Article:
Car shows are special events that indulge devout enthusiasts, plain and simple.
People get to see vehicles from different genres that reflect their interests while mixing with the owners. Me, I'm usually there on behalf of a company or a show's organizers to meet people and sign autographs. And I love it.
This summer I visited many cities, but there were three standouts.
Tunica, Miss., for those who have not experienced it, is like Las Vegas of the South. There are casinos (gambling is actually legal) and every year there's the ShowFest Custom Car and Truck show. It's a blast and I would highly recommend taking it in. Here, most of the vehicles were trucks, although there were custom cars as well. For me, this was a glimpse into the truck subculture as I had not seen it before. There were giant monster trucks with ride height taller than me, mini trucks riding so low to the ground I could rest my arm on the roof, and every size and model of restored and custom truck in between.
Hardcore enthusiasts from many of the biggest clubs were represented at this show. When talking with fans I learned that they also drive trucks - not surprisingly - and mostly Chevy models at that. Why? They say because the truck and the parts and accessories to modify them are easy to find and affordable. Makes sense. I love that people with passion for the hobby and for their rides do whatever it takes to inject their personality into what they drive and enjoy the fun of customizing.
Although I live in Los Angeles, my hometown is Minneapolis. Actually, I was born in Edina, Minn., and grew up in the suburb of Orono. We had a cabin in Brainerd and our family once owned Brainerd International Raceway. I am a devoted Minnesota girl with tremendous love for the Land of 10,000 Lakes. The number is closer to 15,000, but the state has long been branded.
It had been years since I had been to the "Back to the Fifties" car show. This year I participated in a two-day appearance alongside the booth of a guy named Wings Kalahan, who is a local radio-show host.
Now, you've heard of some large car shows, I'm sure, but this one is huge. How does 12,000 vehicles sound? The show was so big, in fact, that I only had a chance to take in a small portion of it.
Because the vehicles of this event have to be of year 1964 or older, you see a lot of the same models with the standouts being the 1950s Chevrolets and early Fords. You obviously don't see any Mustangs or Chargers or Camaros at this show because they're all newer than 1964. But the rides are abundant, and the enthusiasm is potent. There is so much color, revving engines and the rides lining and cruising the streets of the Minnesota State Fairgrounds with the gorgeous Minnesota trees surrounding them is a truly beautiful site.
Northwest Motorfest is Idaho's largest car show and is an event I first visited in 2005. It happens on the same weekend as the Atlantic Nationals in Moncton, New Brunswick, Canada, and for several years I attended that show. Well, this year I was back in Boise with my friend Jack Armstrong, aka Big Jack, who puts on the three-day event for a show that includes festivities that make it a truly unique experience for gearheads and enthusiasts.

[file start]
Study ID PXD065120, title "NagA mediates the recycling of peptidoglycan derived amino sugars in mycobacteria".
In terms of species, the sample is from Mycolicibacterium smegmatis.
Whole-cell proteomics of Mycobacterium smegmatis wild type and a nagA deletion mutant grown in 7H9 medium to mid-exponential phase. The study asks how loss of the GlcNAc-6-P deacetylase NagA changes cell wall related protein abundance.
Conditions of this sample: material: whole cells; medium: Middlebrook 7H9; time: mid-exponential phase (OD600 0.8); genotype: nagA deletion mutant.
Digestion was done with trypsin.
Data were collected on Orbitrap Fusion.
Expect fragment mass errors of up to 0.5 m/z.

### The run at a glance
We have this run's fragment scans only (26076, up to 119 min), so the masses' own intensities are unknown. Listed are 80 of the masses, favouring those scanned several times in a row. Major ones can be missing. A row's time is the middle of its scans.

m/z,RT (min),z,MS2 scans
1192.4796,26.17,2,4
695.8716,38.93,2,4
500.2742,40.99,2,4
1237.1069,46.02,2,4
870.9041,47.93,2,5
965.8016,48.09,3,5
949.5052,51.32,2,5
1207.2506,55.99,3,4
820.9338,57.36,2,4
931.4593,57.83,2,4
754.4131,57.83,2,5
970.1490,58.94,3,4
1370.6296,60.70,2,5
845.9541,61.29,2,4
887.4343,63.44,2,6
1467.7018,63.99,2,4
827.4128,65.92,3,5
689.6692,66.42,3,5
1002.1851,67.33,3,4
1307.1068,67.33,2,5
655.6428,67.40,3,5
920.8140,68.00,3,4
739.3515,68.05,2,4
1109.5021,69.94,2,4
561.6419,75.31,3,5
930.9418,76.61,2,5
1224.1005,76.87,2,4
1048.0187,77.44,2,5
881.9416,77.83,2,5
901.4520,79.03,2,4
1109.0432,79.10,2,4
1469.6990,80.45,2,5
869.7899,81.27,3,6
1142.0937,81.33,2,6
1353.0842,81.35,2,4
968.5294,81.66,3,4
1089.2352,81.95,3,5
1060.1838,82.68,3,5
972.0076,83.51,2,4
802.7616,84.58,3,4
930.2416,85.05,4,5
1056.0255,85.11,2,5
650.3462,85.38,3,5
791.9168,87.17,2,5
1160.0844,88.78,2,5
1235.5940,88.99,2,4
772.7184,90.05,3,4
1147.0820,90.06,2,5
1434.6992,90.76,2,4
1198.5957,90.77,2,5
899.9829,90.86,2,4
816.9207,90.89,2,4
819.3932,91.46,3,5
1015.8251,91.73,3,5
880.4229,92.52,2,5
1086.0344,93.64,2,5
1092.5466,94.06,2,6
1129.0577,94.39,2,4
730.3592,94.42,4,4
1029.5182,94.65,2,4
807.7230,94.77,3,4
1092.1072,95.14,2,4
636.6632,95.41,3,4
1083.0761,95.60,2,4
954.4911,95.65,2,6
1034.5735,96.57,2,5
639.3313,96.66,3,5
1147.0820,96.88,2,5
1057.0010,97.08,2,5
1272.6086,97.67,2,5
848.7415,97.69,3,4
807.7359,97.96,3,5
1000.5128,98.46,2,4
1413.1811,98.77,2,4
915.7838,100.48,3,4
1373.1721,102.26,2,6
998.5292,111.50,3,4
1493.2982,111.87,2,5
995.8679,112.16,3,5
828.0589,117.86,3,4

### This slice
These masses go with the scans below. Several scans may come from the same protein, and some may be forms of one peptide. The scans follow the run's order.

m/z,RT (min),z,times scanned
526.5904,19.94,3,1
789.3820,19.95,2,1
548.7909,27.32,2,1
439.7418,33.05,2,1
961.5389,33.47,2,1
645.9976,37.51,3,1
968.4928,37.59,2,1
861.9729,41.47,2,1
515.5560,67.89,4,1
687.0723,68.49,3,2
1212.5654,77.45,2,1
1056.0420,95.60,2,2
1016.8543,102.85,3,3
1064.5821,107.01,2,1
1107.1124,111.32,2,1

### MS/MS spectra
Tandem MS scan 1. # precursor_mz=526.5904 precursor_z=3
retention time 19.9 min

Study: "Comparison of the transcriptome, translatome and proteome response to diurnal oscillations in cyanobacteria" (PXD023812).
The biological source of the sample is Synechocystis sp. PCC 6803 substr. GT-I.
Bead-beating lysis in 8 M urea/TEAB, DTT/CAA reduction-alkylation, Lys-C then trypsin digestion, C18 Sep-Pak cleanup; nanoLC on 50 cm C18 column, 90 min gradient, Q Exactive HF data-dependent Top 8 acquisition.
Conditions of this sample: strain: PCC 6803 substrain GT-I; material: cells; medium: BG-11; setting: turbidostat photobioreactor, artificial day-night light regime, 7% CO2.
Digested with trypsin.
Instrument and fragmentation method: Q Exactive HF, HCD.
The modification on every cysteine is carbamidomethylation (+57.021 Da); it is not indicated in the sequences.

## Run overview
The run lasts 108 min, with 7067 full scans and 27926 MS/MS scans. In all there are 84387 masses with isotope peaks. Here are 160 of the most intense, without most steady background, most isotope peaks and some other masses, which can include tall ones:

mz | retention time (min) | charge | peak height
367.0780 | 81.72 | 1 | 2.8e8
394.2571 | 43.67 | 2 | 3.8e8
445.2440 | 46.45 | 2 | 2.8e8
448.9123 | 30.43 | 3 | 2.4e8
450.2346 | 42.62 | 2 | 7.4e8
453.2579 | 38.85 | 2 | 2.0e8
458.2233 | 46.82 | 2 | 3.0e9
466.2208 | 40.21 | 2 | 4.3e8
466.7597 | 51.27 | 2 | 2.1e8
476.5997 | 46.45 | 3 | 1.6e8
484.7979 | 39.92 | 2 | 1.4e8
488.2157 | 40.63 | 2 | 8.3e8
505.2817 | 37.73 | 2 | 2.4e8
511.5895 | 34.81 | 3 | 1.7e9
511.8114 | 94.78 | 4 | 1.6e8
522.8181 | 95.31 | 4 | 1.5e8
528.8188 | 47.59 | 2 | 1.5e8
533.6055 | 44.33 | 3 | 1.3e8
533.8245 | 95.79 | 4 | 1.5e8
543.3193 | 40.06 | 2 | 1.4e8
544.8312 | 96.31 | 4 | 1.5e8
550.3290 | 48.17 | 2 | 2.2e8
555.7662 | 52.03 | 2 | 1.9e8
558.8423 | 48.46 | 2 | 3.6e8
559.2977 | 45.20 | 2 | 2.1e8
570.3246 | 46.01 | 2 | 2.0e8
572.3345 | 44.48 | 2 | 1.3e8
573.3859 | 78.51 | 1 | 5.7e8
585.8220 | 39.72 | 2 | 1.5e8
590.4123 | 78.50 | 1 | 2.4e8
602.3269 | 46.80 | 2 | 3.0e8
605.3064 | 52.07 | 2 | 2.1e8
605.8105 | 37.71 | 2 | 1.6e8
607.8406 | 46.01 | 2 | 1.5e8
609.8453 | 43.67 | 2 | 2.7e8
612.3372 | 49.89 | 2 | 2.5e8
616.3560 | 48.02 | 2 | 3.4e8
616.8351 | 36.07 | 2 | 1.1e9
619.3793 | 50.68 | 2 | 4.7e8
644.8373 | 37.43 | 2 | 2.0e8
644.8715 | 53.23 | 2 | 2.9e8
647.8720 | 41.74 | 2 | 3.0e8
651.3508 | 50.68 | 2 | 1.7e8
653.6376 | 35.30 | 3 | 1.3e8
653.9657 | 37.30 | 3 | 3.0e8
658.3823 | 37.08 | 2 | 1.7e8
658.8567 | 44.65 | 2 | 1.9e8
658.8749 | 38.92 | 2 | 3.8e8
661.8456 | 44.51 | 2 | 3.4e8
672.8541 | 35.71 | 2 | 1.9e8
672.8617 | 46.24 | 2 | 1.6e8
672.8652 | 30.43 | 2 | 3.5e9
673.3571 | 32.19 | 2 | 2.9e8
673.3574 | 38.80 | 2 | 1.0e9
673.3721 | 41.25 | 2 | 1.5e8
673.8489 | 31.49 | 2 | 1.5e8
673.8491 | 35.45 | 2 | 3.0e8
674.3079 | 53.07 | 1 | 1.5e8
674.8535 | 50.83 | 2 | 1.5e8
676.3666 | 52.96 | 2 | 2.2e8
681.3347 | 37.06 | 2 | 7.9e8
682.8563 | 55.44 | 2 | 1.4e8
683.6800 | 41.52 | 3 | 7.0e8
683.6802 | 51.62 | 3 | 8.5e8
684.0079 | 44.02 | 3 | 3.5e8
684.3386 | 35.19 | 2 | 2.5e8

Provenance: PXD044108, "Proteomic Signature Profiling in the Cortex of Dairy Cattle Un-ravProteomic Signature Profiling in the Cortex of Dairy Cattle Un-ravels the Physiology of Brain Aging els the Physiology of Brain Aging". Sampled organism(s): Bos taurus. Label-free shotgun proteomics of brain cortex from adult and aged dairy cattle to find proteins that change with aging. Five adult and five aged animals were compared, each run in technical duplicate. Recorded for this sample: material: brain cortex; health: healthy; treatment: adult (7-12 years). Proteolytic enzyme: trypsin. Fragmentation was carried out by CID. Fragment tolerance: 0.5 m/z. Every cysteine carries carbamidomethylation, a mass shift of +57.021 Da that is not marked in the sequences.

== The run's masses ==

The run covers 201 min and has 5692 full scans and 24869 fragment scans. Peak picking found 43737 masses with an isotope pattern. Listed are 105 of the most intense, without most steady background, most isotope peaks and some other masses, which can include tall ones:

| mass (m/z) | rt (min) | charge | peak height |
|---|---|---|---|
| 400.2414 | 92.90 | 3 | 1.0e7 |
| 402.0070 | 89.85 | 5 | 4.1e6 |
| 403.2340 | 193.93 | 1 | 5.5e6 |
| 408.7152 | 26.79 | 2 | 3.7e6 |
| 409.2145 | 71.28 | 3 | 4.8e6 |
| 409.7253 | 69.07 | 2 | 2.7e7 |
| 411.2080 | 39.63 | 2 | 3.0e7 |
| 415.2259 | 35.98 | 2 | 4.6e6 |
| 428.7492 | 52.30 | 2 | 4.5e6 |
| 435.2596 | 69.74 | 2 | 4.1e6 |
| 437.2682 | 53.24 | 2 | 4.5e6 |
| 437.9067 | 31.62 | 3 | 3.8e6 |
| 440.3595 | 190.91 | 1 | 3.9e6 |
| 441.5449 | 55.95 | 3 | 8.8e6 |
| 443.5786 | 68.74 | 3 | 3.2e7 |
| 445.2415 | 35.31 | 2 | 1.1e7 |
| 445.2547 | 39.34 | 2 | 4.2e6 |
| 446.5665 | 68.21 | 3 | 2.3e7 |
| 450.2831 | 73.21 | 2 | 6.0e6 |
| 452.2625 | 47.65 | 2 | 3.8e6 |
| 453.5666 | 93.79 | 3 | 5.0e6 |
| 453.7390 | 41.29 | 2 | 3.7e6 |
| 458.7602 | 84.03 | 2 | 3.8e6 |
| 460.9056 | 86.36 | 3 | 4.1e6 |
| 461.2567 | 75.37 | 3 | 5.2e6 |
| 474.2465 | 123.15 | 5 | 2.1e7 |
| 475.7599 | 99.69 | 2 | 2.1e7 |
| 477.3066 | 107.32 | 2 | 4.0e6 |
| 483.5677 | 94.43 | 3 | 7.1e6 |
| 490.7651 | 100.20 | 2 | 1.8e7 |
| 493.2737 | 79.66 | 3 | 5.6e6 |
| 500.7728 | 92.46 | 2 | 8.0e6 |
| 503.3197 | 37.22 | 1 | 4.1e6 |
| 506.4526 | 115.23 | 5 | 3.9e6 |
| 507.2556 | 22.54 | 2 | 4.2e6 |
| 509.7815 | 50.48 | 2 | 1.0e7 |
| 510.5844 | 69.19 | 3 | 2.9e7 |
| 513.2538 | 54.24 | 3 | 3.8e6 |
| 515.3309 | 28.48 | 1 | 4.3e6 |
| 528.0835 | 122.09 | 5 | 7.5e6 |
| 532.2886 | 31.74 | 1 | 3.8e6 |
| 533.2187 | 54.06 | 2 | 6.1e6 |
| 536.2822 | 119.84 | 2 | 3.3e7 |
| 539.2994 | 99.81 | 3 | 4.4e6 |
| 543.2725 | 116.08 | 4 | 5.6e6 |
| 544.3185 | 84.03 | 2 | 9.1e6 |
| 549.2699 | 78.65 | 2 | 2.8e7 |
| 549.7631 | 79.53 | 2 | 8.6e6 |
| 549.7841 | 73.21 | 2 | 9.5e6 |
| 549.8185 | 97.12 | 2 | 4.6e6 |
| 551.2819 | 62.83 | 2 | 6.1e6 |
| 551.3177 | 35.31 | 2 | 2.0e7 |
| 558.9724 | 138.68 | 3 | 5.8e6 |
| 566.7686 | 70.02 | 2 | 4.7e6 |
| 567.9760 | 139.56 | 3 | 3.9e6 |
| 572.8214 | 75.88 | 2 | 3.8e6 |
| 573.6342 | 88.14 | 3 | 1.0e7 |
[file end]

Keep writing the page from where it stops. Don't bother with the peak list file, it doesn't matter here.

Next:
Each year, they set up a small drag strip called "Hole Shot" where vehicles line up against each other (1970 Hemicuda against a Challenger of the same year, a 1965 Mustang against a 2012 Mustang and Mini Cooper against a GTO, for example). The Hole Shot races happen several times throughout the weekend, and the participants are abundant with the overall winner taking home a pool of cash. In 2005 I competed in a new Corvette and won each time.
This year there was a rock-crawling area where guests were taken for thrilling rides by expert drivers. A cruise through Boise Saturday evening has excited spectators lining Main Street while the proud drivers parade their vehicles, "American Graffiti"-style, as the sun sets over Idaho.
Every year the festival raffles off a donated and impeccably restored vehicle determined the year prior with the proceeds going to the Make-A-Wish Foundation. This year, a stunning 1970 GTO garnered $57,070, with all the money benefiting Make-A-Wish. Next year the car is a 1972 Chevelle Malibu and everyone is already getting excited about it. Northwest Motorfest is a special event.
It was a busy and entertaining summer with automotive festivities, and now I have begun to prepare for the Specialty Equipment Market Association show (SEMA) in Las Vegas in November. That's an entirely different type of show that's unfortunately only open to corporate buyers and sellers of aftermarket accessories. SEMA is an important organization that fights to keep the old-car hobby alive by aiding businesses that supply the parts for them.
So, the big question is what show caught your attention this summer? Drop me a note or post some photos on our Facebook page (www.facebook.com/autoshiftweekly).
Among her numerous accomplishments, Courtney Hansen is the author of her own book, the host of Spike TV's "Power Block," the former host of TLC's "Overhaulin' " and a writer with Wheelbase Media. You can email her by logging on to www.shiftweekly.com and using the contact form.